My Son Is Having A Growth Problem

Essay, Research Paper

My assigned lot in life is that of the mother of

a fifteen-year-old son. My son has not yet gone

through the growth spurt that always accompanies


I can imagine that as my son, I would feel

extremely self-conscious at all times. Speaking from

experience, it?s hard to be so different than all your

classmates are. Many high-school students dislike

having distinguishing features that set them apart

from the rest, such as being short. These features

can be the basis for a lot of teasing and humiliation.

Being a female, I don?t have any first-hand

experience dealing with a male?s perspective, but I

would think it would be even harder to be a short boy.

Males in our society are stereotypically strong and

muscular. Rarely do we see couples in which the wife

is taller than the husband. My son must feel

humiliated by his peers because he does not fit the

“masculine mold”.

Teenagers are very impressionable. They are

still trying to form their own identity, separate from

that of their parents. Most adolescents want to be a

person that everyone else likes and accepts, and some

will take drastic measures to be just that. It could

get to a point where my son would try to take some

sort of growth supplement from the back cover of a

magazine, which would not be a healthy idea.

Teenagers often have such a burning desire to fit in

that they hate themselves when they cannot. I say all

of this from experience, currently going through “the

best years of my life” right now.

The thing to remember, though, is that everyone

grows at a different rate, and not everyone is truly

laughing at you. This information will be extremely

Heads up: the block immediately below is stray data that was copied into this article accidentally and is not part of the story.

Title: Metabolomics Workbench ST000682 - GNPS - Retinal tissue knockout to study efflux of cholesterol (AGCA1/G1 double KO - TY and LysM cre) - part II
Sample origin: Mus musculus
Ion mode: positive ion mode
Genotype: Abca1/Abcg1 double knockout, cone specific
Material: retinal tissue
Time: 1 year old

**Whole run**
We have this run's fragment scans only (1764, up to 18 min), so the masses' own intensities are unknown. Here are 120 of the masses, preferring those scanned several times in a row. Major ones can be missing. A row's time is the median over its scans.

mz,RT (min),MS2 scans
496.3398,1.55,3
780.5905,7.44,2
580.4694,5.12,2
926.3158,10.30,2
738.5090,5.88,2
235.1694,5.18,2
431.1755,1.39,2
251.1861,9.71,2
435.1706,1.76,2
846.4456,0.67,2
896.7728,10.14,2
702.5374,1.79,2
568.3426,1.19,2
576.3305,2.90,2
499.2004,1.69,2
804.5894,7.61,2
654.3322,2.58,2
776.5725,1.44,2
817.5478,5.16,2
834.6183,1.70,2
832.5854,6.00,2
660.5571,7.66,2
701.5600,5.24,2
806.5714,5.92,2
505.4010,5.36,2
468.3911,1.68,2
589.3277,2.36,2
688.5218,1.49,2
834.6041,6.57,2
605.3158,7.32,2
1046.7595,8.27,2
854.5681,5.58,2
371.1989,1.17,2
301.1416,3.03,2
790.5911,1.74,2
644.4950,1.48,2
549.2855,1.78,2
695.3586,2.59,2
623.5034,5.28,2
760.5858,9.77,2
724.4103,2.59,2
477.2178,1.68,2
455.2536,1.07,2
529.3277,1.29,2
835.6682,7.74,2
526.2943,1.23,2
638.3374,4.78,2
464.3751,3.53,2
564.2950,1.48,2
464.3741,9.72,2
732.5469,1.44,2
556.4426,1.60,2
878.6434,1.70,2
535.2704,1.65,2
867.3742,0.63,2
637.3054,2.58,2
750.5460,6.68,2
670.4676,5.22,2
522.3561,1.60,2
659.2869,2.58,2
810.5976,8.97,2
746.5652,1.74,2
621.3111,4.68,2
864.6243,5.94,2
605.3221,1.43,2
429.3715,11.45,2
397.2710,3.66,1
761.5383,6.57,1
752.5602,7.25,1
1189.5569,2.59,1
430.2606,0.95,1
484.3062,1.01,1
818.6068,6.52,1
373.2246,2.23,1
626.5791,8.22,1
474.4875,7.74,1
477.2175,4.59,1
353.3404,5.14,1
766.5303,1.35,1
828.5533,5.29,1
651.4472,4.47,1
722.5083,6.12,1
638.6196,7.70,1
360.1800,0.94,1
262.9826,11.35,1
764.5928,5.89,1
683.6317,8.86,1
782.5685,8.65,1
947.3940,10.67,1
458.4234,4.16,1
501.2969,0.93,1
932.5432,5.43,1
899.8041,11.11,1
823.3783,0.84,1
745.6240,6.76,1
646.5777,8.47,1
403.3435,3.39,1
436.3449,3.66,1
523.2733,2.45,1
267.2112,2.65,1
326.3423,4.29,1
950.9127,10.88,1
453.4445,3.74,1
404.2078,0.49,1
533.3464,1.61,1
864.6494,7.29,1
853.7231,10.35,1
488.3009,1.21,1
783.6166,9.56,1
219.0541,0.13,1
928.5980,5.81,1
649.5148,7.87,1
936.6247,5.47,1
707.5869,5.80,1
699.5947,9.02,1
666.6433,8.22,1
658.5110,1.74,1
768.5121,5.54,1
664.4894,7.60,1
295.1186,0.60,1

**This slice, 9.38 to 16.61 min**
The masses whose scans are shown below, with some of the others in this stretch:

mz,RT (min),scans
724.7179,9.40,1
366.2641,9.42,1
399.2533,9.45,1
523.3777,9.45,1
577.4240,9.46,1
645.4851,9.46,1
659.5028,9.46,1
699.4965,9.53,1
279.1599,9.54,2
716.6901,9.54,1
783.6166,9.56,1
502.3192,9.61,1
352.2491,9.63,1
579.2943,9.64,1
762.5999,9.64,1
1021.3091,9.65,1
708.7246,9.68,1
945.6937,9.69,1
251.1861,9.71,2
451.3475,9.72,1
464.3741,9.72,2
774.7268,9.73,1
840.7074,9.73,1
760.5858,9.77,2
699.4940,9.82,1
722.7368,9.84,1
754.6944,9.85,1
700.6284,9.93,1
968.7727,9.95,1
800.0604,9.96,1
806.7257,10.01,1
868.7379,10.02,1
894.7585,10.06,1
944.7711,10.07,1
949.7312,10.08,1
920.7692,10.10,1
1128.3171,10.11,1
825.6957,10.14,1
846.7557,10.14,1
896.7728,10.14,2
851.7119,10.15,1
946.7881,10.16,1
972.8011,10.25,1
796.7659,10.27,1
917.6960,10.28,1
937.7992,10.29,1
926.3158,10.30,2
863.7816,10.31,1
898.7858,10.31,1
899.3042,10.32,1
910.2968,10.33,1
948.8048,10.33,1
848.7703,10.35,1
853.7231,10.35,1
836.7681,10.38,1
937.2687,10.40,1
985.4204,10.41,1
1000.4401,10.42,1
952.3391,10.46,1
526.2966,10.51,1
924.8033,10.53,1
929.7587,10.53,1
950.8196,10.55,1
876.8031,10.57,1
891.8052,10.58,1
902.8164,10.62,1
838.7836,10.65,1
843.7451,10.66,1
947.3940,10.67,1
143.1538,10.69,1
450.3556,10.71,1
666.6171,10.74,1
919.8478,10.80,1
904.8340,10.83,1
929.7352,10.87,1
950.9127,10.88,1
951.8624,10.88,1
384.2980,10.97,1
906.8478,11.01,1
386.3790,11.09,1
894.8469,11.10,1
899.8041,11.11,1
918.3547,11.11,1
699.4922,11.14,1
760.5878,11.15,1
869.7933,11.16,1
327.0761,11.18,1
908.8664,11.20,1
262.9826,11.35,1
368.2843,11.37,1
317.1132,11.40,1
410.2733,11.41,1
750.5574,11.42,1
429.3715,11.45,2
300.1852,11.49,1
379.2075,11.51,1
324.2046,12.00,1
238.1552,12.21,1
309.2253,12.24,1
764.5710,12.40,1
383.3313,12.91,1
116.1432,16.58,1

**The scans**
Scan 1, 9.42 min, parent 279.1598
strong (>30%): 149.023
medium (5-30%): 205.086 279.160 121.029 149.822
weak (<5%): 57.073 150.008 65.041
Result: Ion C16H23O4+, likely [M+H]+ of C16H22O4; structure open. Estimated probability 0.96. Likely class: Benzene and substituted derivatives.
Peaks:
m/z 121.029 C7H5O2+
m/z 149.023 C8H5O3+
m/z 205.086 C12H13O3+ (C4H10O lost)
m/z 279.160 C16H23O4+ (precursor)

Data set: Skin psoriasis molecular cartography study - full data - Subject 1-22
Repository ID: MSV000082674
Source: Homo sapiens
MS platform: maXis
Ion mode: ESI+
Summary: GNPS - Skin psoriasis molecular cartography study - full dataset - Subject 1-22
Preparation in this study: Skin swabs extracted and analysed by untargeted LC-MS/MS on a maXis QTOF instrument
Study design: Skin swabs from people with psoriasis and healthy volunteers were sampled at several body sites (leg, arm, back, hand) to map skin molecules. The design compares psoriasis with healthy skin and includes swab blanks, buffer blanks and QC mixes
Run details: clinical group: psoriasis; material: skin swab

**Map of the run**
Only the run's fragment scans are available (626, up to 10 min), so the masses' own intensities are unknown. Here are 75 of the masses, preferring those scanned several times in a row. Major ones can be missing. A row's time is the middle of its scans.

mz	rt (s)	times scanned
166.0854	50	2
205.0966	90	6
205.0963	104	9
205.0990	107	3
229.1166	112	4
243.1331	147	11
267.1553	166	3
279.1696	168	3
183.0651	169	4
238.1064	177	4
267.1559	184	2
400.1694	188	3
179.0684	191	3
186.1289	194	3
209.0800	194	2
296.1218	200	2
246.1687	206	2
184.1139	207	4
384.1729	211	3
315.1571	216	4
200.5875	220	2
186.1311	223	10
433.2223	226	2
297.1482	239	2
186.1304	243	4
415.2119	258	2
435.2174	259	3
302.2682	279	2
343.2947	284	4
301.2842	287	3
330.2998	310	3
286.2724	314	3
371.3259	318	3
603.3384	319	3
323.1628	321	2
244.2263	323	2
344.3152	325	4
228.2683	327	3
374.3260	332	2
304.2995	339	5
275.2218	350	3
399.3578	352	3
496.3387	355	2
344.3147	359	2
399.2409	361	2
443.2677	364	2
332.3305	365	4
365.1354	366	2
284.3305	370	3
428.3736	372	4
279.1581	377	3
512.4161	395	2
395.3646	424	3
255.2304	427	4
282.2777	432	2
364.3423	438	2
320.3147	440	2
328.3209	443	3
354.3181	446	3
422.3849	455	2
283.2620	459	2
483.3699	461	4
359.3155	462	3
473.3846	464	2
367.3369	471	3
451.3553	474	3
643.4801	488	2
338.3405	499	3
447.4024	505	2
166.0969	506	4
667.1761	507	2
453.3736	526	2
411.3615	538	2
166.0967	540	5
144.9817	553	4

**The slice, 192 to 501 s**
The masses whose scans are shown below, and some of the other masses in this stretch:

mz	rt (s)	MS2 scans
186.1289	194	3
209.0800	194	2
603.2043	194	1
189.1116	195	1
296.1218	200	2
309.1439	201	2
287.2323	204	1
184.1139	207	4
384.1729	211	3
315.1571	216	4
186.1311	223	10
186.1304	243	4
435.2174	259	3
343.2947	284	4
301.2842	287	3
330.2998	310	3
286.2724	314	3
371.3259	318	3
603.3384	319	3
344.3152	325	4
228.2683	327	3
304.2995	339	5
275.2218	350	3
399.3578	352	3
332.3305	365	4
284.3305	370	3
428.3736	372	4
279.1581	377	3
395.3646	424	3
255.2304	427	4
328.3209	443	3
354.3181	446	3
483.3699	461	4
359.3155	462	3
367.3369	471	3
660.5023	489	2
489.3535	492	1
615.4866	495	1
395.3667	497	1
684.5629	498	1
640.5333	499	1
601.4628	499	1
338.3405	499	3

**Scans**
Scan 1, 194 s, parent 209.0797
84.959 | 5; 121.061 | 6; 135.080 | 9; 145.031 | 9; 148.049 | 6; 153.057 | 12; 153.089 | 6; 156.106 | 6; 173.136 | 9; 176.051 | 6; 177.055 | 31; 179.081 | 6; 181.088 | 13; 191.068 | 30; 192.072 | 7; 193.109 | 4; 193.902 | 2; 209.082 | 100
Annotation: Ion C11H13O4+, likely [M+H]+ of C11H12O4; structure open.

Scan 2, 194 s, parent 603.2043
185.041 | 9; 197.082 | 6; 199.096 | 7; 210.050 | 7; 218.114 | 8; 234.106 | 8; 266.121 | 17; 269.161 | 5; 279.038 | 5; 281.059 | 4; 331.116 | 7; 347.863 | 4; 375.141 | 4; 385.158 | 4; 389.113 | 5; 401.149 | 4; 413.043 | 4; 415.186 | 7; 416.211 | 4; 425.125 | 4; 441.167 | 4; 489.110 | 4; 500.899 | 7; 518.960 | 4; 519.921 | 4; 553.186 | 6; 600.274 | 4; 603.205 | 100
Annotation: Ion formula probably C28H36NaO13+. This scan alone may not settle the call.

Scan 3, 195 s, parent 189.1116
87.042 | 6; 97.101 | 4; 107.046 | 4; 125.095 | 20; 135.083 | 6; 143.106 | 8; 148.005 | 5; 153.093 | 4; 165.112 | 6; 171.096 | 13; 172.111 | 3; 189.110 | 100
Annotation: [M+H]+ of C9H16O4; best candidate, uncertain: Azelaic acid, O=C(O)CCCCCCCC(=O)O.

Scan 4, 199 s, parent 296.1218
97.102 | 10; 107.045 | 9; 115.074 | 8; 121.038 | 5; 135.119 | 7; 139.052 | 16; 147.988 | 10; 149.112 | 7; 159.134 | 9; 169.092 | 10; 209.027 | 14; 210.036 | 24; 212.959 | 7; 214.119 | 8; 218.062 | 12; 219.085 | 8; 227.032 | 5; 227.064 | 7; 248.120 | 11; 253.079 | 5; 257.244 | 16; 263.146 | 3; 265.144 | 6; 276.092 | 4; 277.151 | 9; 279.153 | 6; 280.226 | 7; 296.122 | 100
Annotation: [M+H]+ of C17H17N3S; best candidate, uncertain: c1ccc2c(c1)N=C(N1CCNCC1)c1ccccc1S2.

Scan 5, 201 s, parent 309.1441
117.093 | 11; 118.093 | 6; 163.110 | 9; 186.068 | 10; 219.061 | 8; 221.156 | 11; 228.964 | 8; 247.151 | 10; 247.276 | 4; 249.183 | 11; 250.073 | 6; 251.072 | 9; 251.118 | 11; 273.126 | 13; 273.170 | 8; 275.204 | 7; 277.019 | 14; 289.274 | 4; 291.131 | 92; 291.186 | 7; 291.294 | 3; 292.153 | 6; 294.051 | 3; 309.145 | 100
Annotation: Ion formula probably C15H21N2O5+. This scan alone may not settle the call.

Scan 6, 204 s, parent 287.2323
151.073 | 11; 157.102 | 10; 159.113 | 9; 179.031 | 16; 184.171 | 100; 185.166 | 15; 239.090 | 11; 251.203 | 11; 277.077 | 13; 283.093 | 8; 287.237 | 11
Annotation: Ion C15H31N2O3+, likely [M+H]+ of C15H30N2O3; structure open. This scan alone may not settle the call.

hard for my son to believe, because I as a teenager

myself still don?t get it. When you walk into a room,

it is impossible for everyone to be staring at you and

laughing about your appearance, because they are too

worried about themselves! Teenagers don?t often

realize that many of their peers feel just as

uncomfortable in their own skin as they do.

For my role as a mother, I think I need to be as

supportive as possible. It can be a very detrimental

thing for a teenager to feel like he doesn?t belong

anywhere and that no one likes him, leading to drugs,

alcohol, even death. I need to find out what my son

needs and do my best to provide it for him, without

turning him into a spoiled child. The best thing for

a person who is upset is a loving, caring individual

who supports him.

However, none of this support can be shown in

public. Adolescence is the time of natural separation

from one?s parents, a time when parents begin to be

“uncool” and “embarrassing”. To show any sort of

affection in front of his friends would make my son

feel even worse. This would only be yet another thing

that would set him apart from his peers (or at least

he would think so).

Overall, the fact that my son has not yet

received his growth spurt will probably be viewed as a

negative thing. He will be unhappy and teased by his

friends for not appearing masculine, and this could

lead to disastrous results. To prevent any of these

happenings, I will try to be a loving, caring,

supportive parent, although not in public, for I feel

that would simply make it worse. The situation,

however, could turn out to be very positive. When all

of his friends have stopped growing, my son may shoot

up past every one of them. We will not know how this

turns out, however, for at least a few years, at which

point it will probably be less of a problem. As a

poster I once saw states (paraphrased), “The problem,

once solved, is simple”.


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